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  • Writer's pictureRuth Jewell

Children's Funerals

Last week I attended an educational seminar day, which provided details of the funding from the Children's Funeral Fund, charities and other resources.

The day was so much more than the title suggests, and I came away with a wealth of information. Ever since I have also been busy working my way through the thought provoking presentations and discussions.

Only the day before the seminar the results of a survey had been published, which showed that women who have a miscarriage are assumed to be fine, and are rarely given support or treatment, and yet their baby has died. Even if the foetus is over 24 weeks, if you miscarry there is no registration process or recognition that you have lost a baby. I know how hard this is, I miscarried at 20 weeks.

At whatever age your baby or child dies you are left bereft. Your dreams and future are shattered. This was the case for the Swansea MP Carolyn Harris, whose son Martin died when he was just eight years old. at the time of Martin's death Carolyn found it very difficult to pay for his funeral. Putting her position to good use, Carolyn worked tirelessly to ensure no parent would have to struggle the way she did. On 23rd July 2019 The Children's Funeral Fund was started by the Government.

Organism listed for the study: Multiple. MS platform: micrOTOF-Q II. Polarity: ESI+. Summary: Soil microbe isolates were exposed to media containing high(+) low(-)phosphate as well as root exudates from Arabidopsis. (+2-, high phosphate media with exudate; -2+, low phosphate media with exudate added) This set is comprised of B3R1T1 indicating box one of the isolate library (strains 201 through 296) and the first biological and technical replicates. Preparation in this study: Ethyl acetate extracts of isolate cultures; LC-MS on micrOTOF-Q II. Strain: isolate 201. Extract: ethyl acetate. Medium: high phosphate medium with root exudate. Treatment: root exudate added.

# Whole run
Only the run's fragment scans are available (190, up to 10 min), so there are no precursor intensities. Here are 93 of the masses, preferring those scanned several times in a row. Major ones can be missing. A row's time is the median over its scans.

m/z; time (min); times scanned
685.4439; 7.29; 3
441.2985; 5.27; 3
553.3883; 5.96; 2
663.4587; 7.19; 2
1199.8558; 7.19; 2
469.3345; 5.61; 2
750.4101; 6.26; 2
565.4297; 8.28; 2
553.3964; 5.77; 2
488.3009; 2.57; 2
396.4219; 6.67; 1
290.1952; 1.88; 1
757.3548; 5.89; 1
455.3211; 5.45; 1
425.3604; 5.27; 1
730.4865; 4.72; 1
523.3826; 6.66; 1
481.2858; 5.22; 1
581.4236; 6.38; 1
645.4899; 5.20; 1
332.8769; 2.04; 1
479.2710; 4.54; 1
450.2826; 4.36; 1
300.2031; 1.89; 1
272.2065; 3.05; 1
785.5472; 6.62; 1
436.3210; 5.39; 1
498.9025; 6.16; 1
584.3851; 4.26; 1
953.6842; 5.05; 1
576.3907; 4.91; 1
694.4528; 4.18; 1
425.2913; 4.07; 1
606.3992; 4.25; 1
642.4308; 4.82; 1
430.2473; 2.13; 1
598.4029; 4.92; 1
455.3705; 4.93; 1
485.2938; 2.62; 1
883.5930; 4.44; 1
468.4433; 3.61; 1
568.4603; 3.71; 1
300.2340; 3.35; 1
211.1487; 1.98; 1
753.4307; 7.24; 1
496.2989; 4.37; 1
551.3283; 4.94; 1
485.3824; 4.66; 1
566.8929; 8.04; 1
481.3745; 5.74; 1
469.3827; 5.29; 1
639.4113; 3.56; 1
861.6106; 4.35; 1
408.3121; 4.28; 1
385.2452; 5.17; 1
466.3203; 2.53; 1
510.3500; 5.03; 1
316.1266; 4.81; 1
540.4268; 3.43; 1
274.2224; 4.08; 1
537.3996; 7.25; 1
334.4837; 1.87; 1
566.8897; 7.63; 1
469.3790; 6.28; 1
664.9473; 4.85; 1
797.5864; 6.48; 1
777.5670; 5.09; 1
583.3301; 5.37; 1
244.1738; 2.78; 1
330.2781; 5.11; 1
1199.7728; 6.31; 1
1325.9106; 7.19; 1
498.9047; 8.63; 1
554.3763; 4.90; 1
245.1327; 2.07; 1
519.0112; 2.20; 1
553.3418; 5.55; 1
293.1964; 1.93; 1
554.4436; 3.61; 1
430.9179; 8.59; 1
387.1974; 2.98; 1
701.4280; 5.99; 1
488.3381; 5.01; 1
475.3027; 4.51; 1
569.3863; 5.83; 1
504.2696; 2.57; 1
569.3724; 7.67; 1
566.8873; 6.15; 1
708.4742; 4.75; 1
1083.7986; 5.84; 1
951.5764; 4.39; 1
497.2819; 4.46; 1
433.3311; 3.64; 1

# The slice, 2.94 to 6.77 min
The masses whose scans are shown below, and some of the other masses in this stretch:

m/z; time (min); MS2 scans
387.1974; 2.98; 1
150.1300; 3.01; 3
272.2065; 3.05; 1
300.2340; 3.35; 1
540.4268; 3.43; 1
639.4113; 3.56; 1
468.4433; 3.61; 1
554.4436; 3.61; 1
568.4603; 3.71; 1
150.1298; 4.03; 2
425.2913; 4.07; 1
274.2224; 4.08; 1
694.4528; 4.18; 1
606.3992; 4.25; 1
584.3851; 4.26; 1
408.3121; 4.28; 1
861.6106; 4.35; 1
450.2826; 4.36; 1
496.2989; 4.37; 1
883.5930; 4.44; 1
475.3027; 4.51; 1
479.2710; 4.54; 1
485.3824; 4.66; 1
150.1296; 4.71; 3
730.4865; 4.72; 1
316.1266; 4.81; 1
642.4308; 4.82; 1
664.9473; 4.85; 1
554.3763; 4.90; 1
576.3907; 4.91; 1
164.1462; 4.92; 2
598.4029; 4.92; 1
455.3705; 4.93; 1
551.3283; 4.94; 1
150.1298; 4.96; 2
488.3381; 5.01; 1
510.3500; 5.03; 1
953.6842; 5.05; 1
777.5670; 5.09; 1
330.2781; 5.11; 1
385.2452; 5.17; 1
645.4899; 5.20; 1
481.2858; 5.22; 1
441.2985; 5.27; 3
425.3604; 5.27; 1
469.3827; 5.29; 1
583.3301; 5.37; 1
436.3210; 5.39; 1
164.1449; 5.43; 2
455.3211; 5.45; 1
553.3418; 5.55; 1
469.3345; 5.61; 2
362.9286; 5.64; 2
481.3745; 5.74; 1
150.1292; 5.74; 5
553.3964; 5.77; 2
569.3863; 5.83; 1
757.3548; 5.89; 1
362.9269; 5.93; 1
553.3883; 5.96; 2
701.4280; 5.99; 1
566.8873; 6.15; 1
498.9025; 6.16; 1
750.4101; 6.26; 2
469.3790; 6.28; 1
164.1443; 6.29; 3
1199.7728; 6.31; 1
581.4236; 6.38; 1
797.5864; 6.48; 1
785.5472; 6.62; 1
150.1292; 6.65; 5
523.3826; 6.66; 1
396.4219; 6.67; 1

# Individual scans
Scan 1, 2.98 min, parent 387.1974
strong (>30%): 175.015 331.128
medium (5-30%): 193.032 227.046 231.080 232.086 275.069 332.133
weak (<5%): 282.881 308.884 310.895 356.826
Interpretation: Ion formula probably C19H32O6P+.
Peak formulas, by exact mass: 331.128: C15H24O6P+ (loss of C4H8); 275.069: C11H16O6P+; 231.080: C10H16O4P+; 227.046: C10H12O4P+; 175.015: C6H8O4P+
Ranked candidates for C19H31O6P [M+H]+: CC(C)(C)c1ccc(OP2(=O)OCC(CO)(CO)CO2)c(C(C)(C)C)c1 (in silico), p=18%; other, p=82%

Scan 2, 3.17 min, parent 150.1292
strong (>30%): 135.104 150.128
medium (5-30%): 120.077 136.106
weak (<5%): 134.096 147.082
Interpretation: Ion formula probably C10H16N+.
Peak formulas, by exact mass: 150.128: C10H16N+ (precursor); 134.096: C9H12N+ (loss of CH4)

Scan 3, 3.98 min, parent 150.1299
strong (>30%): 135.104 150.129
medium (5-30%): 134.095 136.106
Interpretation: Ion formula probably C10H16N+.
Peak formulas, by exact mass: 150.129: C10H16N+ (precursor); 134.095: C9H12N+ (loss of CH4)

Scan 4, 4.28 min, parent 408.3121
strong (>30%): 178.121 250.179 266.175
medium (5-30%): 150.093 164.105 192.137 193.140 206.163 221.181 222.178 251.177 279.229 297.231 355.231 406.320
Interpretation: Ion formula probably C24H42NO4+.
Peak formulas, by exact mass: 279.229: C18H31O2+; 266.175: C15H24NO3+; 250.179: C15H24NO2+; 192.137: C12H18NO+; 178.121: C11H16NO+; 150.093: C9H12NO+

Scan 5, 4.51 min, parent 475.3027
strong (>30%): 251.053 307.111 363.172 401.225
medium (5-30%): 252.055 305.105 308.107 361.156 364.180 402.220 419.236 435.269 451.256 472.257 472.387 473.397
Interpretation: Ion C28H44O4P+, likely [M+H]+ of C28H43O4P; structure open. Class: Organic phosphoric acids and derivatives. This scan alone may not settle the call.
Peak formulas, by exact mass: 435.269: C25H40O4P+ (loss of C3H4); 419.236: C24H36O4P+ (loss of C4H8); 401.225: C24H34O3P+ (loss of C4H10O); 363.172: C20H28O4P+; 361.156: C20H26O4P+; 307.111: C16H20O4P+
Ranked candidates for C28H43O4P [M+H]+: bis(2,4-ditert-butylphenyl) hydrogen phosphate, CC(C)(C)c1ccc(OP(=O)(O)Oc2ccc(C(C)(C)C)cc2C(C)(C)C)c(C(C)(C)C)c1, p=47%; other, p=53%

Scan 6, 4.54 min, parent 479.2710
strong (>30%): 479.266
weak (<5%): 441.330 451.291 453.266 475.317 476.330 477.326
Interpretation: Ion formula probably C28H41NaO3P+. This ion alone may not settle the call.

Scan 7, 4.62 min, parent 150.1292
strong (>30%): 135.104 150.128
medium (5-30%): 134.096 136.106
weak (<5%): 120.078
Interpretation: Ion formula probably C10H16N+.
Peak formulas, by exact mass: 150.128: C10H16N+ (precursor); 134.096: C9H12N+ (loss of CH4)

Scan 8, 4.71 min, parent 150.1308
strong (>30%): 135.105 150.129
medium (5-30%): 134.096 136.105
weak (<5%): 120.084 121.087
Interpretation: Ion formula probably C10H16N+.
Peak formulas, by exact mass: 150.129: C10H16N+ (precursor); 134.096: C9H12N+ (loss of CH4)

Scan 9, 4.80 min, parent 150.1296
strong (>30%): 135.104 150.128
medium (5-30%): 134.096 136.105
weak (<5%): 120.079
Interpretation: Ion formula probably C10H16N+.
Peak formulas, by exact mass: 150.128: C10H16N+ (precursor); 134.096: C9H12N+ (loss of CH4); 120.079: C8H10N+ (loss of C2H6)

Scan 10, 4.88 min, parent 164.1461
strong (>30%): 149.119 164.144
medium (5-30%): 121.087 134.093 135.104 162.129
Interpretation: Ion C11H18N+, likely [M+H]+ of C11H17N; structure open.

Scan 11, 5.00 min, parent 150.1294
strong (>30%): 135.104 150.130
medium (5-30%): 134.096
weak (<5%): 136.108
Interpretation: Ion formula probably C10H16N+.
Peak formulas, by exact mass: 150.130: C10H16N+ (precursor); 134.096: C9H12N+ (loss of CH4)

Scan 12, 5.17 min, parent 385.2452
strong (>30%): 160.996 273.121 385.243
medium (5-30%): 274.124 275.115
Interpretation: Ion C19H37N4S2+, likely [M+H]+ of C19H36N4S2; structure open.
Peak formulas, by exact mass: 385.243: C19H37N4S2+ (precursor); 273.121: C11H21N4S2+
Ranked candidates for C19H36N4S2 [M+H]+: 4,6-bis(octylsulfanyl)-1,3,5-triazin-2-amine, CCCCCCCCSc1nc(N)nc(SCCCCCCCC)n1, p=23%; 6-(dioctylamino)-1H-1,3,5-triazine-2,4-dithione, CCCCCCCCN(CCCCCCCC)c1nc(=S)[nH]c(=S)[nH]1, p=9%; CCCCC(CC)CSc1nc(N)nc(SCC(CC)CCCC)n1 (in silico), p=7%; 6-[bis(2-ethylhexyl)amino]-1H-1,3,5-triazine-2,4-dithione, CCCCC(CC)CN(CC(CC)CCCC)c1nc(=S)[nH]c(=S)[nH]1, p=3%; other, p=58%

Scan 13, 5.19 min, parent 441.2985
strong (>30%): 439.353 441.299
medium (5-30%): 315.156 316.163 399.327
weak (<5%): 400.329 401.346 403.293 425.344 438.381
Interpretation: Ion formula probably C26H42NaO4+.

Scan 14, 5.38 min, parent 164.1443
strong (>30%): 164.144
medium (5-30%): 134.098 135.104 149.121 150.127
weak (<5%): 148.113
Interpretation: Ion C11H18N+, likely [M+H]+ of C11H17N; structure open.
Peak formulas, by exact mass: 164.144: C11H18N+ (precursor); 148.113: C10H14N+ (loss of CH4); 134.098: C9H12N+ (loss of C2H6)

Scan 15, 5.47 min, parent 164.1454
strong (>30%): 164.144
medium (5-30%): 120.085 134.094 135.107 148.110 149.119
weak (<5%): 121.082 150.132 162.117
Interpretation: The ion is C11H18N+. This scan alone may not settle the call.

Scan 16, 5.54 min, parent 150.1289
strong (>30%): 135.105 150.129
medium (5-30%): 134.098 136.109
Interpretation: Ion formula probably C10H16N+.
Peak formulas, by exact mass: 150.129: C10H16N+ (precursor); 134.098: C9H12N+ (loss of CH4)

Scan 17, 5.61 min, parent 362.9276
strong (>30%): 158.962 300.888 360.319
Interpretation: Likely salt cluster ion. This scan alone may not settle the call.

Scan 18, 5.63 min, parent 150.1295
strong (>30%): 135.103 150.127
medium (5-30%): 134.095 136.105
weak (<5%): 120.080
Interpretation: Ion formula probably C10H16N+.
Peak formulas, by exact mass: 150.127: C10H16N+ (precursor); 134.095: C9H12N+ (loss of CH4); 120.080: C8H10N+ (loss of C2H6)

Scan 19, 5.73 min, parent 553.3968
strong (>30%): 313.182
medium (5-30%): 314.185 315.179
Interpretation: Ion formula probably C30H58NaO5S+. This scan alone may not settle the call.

This is a central government scheme to provide funding for the fees charged for a cremation, or burial, of a child. The age range of the child is from stillborn after 24 weeks of pregnancy up to the day before their eighteenth Birthday. There is no bearing on race, creed, earnings, religion etc, and no nationality or residency requirements exist.

Whilst this is a huge step forward, it does only cover very specific fees. It doesn't cover the costs of the Funeral Director, the Clergy/Celebrant, the cars, flowers,order of service, wake etc. It is very rare indeed for a Funeral Director to charge for the Funeral of a child, and likewise I do not charge to deliver a child's funeral.

There is other funding available from charities, and anyone who has to organise a child's funeral is urged to contact these charities and ask for their support. The Child Funeral Charity can help families of children under 16 years of age, and will consider help for babies who have died under 24 weeks of pregnancy. The fund pays the Funeral Director directly, or provides items such as flowers and orders of service direct from their suppliers.

There was a huge spread of professionals attending the seminar day, from hospital Chaplain's to Funeral Directors, Paediatric Staff to Helpline Volunteers. The session on talking to bereaved parents was particularly thought provoking, and raised some valuable points for discussion.

I knew from working, in my past, in the High Dependency Unit at the John Radcliffe Hospital in Oxford that parents often prefer straight talking. Paula Abramson from Bereavement Training International, confirmed that this is something that has been strongly supported in the research they have undertaken. A parent hasn't 'lost' a baby or a child, they won't turn a corner and find them again, so the word loss is not appropriate language to use.